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I am having some weird issues with git submodule update for a Plugin dependency with Jenkins @ CloudBees.

So I am switching some, if not, all my dependencies from git submodule to Composer.

I came across this repo called composer installers. https://github.com/composer/installers

I was wondering how to use this for both Plugin and Vendor dependencies.

I am not familiar with Composer and even after reading the docs, I am uncertain how to say, place this dependency specifically to Plugin/xxx

I know how to do this with git submodule add.

So anyone knows how I should use Composer or better yet, Composer installers, please advise me.

To make things easier, I want to use 2 actual examples.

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You'll have to write your own composer.json inside your project and detail all the plugins. Essentially you have to add composer support to all your non-composer plugins manually inside your project. It's doable but it's very tough to achieve. I gave up in the end. –  DavidYell Jan 28 '13 at 9:56
    
This may help: dereuromark.de/2014/07/23/… –  Costa Sep 18 at 3:24

1 Answer 1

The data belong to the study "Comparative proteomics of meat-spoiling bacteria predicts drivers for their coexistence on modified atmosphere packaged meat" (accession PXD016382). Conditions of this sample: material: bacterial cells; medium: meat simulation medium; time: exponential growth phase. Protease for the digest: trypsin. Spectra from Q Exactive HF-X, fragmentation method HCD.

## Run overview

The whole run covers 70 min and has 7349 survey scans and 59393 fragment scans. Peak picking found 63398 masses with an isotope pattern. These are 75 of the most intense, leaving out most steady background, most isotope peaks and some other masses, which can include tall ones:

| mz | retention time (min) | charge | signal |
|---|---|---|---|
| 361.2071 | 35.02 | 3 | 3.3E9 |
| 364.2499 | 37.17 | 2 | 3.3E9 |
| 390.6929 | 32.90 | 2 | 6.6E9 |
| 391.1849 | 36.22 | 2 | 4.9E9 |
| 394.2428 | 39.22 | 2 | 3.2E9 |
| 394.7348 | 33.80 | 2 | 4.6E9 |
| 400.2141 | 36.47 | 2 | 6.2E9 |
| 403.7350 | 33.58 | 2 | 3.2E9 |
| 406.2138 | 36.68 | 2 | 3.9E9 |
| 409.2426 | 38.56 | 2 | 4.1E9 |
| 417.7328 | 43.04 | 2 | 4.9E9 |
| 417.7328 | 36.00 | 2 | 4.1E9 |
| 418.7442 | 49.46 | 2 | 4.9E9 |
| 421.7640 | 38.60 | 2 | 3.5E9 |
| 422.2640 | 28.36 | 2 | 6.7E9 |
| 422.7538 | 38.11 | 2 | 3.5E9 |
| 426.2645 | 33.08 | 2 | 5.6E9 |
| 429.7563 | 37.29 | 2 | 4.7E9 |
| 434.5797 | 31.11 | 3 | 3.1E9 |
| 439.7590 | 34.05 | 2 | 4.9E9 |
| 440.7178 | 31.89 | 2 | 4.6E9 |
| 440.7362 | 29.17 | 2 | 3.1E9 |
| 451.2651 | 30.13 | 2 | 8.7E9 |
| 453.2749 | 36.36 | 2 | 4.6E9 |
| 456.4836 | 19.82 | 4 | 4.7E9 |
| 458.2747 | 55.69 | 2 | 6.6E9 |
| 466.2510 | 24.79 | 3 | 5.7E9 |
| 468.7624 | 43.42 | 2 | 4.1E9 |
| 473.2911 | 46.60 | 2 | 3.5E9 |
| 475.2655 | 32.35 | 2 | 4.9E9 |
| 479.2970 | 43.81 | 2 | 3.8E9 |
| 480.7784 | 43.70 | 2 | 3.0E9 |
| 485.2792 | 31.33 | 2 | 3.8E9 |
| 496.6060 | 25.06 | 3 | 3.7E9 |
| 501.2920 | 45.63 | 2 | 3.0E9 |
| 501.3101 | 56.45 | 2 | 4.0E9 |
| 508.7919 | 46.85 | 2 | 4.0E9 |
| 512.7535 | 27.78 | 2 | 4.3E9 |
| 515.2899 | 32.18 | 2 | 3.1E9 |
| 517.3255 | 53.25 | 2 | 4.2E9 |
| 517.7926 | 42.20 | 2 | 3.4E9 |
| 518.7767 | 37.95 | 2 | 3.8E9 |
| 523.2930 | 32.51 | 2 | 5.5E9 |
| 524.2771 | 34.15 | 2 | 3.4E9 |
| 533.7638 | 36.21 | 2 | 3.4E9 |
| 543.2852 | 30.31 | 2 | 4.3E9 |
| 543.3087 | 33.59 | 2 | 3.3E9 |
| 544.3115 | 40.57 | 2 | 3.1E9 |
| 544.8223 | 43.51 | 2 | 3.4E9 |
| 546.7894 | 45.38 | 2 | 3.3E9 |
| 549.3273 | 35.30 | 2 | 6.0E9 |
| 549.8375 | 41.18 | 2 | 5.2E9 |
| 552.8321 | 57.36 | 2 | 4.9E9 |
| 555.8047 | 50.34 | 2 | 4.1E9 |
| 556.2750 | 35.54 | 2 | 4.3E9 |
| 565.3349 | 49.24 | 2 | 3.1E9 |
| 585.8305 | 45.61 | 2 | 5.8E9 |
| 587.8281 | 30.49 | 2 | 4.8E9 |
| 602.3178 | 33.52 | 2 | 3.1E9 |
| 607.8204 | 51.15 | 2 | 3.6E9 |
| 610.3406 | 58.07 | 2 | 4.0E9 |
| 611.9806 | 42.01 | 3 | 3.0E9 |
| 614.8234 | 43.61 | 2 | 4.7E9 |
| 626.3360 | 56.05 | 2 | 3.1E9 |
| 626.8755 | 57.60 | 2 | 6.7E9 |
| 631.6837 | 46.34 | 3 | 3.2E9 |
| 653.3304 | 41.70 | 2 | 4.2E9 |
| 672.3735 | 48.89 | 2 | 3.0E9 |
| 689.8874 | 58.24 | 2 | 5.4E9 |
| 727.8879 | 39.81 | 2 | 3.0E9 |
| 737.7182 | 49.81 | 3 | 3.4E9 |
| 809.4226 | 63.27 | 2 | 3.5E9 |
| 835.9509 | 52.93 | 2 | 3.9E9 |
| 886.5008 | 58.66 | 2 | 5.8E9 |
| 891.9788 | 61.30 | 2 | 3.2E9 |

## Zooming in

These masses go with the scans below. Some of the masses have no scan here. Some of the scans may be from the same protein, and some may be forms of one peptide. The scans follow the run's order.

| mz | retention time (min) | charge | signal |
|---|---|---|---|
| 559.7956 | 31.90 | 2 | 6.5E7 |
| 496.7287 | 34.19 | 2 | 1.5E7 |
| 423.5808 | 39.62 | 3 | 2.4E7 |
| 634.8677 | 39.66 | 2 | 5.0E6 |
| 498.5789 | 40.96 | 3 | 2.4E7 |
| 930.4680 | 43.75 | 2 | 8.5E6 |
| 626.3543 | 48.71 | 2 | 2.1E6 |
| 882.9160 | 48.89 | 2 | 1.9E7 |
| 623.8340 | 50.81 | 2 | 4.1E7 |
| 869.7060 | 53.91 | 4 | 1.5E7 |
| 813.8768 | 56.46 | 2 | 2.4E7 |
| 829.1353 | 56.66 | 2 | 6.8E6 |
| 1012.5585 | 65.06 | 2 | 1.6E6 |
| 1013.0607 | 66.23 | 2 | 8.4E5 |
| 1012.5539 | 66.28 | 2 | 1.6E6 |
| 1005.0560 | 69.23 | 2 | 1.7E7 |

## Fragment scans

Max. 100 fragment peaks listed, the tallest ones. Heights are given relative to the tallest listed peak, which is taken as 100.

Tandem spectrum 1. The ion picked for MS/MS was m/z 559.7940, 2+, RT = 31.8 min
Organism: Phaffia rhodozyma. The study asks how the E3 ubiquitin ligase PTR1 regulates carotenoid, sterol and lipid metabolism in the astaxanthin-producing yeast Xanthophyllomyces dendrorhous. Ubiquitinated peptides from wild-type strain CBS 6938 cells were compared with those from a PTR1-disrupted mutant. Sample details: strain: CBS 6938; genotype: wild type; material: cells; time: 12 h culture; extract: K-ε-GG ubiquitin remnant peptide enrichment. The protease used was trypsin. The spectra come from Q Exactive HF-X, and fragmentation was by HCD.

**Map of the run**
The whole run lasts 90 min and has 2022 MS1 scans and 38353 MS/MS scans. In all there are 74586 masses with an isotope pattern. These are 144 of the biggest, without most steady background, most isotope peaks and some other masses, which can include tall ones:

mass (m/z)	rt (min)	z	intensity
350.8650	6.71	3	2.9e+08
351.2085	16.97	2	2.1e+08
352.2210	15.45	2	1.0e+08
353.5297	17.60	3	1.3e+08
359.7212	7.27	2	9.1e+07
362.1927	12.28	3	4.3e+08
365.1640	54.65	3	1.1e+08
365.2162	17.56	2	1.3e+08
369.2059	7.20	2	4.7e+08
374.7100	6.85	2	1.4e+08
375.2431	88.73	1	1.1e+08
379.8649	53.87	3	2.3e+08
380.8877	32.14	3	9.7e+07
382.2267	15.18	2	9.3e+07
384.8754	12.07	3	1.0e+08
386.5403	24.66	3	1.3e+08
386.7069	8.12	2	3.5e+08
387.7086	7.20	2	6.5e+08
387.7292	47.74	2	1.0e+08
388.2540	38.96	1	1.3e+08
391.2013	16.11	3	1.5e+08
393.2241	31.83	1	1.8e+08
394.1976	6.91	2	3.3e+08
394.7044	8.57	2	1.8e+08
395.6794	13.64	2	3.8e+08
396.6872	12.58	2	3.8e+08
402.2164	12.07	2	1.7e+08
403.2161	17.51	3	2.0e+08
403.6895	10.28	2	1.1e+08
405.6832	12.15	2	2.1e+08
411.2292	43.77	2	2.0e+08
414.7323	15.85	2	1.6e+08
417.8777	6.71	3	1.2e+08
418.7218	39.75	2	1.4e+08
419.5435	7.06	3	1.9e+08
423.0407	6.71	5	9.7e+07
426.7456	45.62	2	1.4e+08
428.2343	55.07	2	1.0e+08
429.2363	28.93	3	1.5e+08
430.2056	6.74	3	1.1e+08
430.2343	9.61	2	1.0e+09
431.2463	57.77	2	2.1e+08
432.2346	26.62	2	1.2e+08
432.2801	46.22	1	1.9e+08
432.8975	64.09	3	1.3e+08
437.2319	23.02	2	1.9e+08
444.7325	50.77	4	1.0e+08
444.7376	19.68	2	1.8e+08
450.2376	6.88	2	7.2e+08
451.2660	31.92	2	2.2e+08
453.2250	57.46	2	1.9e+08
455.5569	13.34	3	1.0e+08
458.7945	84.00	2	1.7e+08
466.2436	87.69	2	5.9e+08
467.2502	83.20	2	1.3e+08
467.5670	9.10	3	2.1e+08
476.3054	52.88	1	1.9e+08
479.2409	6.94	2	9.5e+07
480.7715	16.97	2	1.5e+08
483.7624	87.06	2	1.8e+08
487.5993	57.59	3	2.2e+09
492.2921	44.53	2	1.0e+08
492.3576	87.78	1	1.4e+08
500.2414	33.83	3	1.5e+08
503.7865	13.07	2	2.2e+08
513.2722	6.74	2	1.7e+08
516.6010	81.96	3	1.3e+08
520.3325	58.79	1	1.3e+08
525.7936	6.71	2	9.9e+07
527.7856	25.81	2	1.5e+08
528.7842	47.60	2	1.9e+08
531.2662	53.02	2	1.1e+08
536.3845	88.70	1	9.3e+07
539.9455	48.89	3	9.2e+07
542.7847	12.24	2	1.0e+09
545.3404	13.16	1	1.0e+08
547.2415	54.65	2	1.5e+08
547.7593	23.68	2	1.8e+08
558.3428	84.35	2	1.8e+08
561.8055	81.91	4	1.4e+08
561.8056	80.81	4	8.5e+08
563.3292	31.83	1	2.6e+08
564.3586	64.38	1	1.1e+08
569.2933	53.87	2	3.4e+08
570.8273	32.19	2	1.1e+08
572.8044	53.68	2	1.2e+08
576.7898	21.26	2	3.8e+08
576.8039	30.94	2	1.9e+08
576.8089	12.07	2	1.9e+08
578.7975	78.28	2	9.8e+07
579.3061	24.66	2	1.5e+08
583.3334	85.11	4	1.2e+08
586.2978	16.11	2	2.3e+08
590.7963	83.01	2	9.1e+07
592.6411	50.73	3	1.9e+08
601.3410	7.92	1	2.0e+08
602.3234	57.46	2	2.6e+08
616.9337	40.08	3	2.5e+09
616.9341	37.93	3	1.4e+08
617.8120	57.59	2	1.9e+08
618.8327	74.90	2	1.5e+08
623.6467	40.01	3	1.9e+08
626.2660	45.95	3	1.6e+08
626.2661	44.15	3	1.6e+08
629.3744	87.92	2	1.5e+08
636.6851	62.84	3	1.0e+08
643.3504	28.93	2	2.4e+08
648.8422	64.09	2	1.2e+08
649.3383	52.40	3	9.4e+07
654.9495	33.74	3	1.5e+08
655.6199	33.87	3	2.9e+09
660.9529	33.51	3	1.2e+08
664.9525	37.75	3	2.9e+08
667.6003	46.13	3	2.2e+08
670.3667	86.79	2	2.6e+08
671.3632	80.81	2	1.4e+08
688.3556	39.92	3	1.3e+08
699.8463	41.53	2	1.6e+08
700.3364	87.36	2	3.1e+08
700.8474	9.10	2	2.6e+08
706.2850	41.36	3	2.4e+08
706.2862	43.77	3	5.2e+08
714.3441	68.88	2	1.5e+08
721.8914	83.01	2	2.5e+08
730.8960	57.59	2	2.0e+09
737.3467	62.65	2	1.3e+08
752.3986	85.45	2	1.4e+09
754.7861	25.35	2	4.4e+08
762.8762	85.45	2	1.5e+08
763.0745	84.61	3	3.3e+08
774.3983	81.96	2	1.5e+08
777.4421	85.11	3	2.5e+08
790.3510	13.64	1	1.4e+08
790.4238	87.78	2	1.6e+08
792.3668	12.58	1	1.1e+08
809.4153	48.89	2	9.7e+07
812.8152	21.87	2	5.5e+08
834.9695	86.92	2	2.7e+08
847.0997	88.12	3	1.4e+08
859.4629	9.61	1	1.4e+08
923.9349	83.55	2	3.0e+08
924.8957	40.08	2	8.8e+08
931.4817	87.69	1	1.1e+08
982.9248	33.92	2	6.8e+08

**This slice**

There is a Composer plugin for CakePHP that has a Backery article about it. The code is available on Github: https://github.com/uzyn/cakephp-composer

It's actively being developed (last commit was yesterday), but in my early use of it (today), it seems to be working as expected.

Packagist has loads of Compose-ready libraries. Some of them are CakePHP related. Some are not.

The two examples you listed aren't in Packagist (yet?). Thankfully, Composer makes it possible to work directly with Git (and other VCS) repos. For the milesj/Utility plugin (which has a composer.json file), you'll need to follow the Repositories guide in the Composer docs to set things up properly.

For the php-gd-simpleimage repo, you'll need to write a composer.json file, then follow the Repositories steps.

One of the most confusing things about Composer is that composer.json is the same system/file-format for both libraries and "projects." Really, they're all the same to Composer. In your "project" repo, though, you're only outlining requirements (usually), not making your application installable via Composer. Regardless of their locations, both composer.json files are for the same thing: tracking and installing dependencies. You can imagine it as a tree with your project (and it's composer.json) at the top, and then a branching dependency tree all the way down.

Happy Composing!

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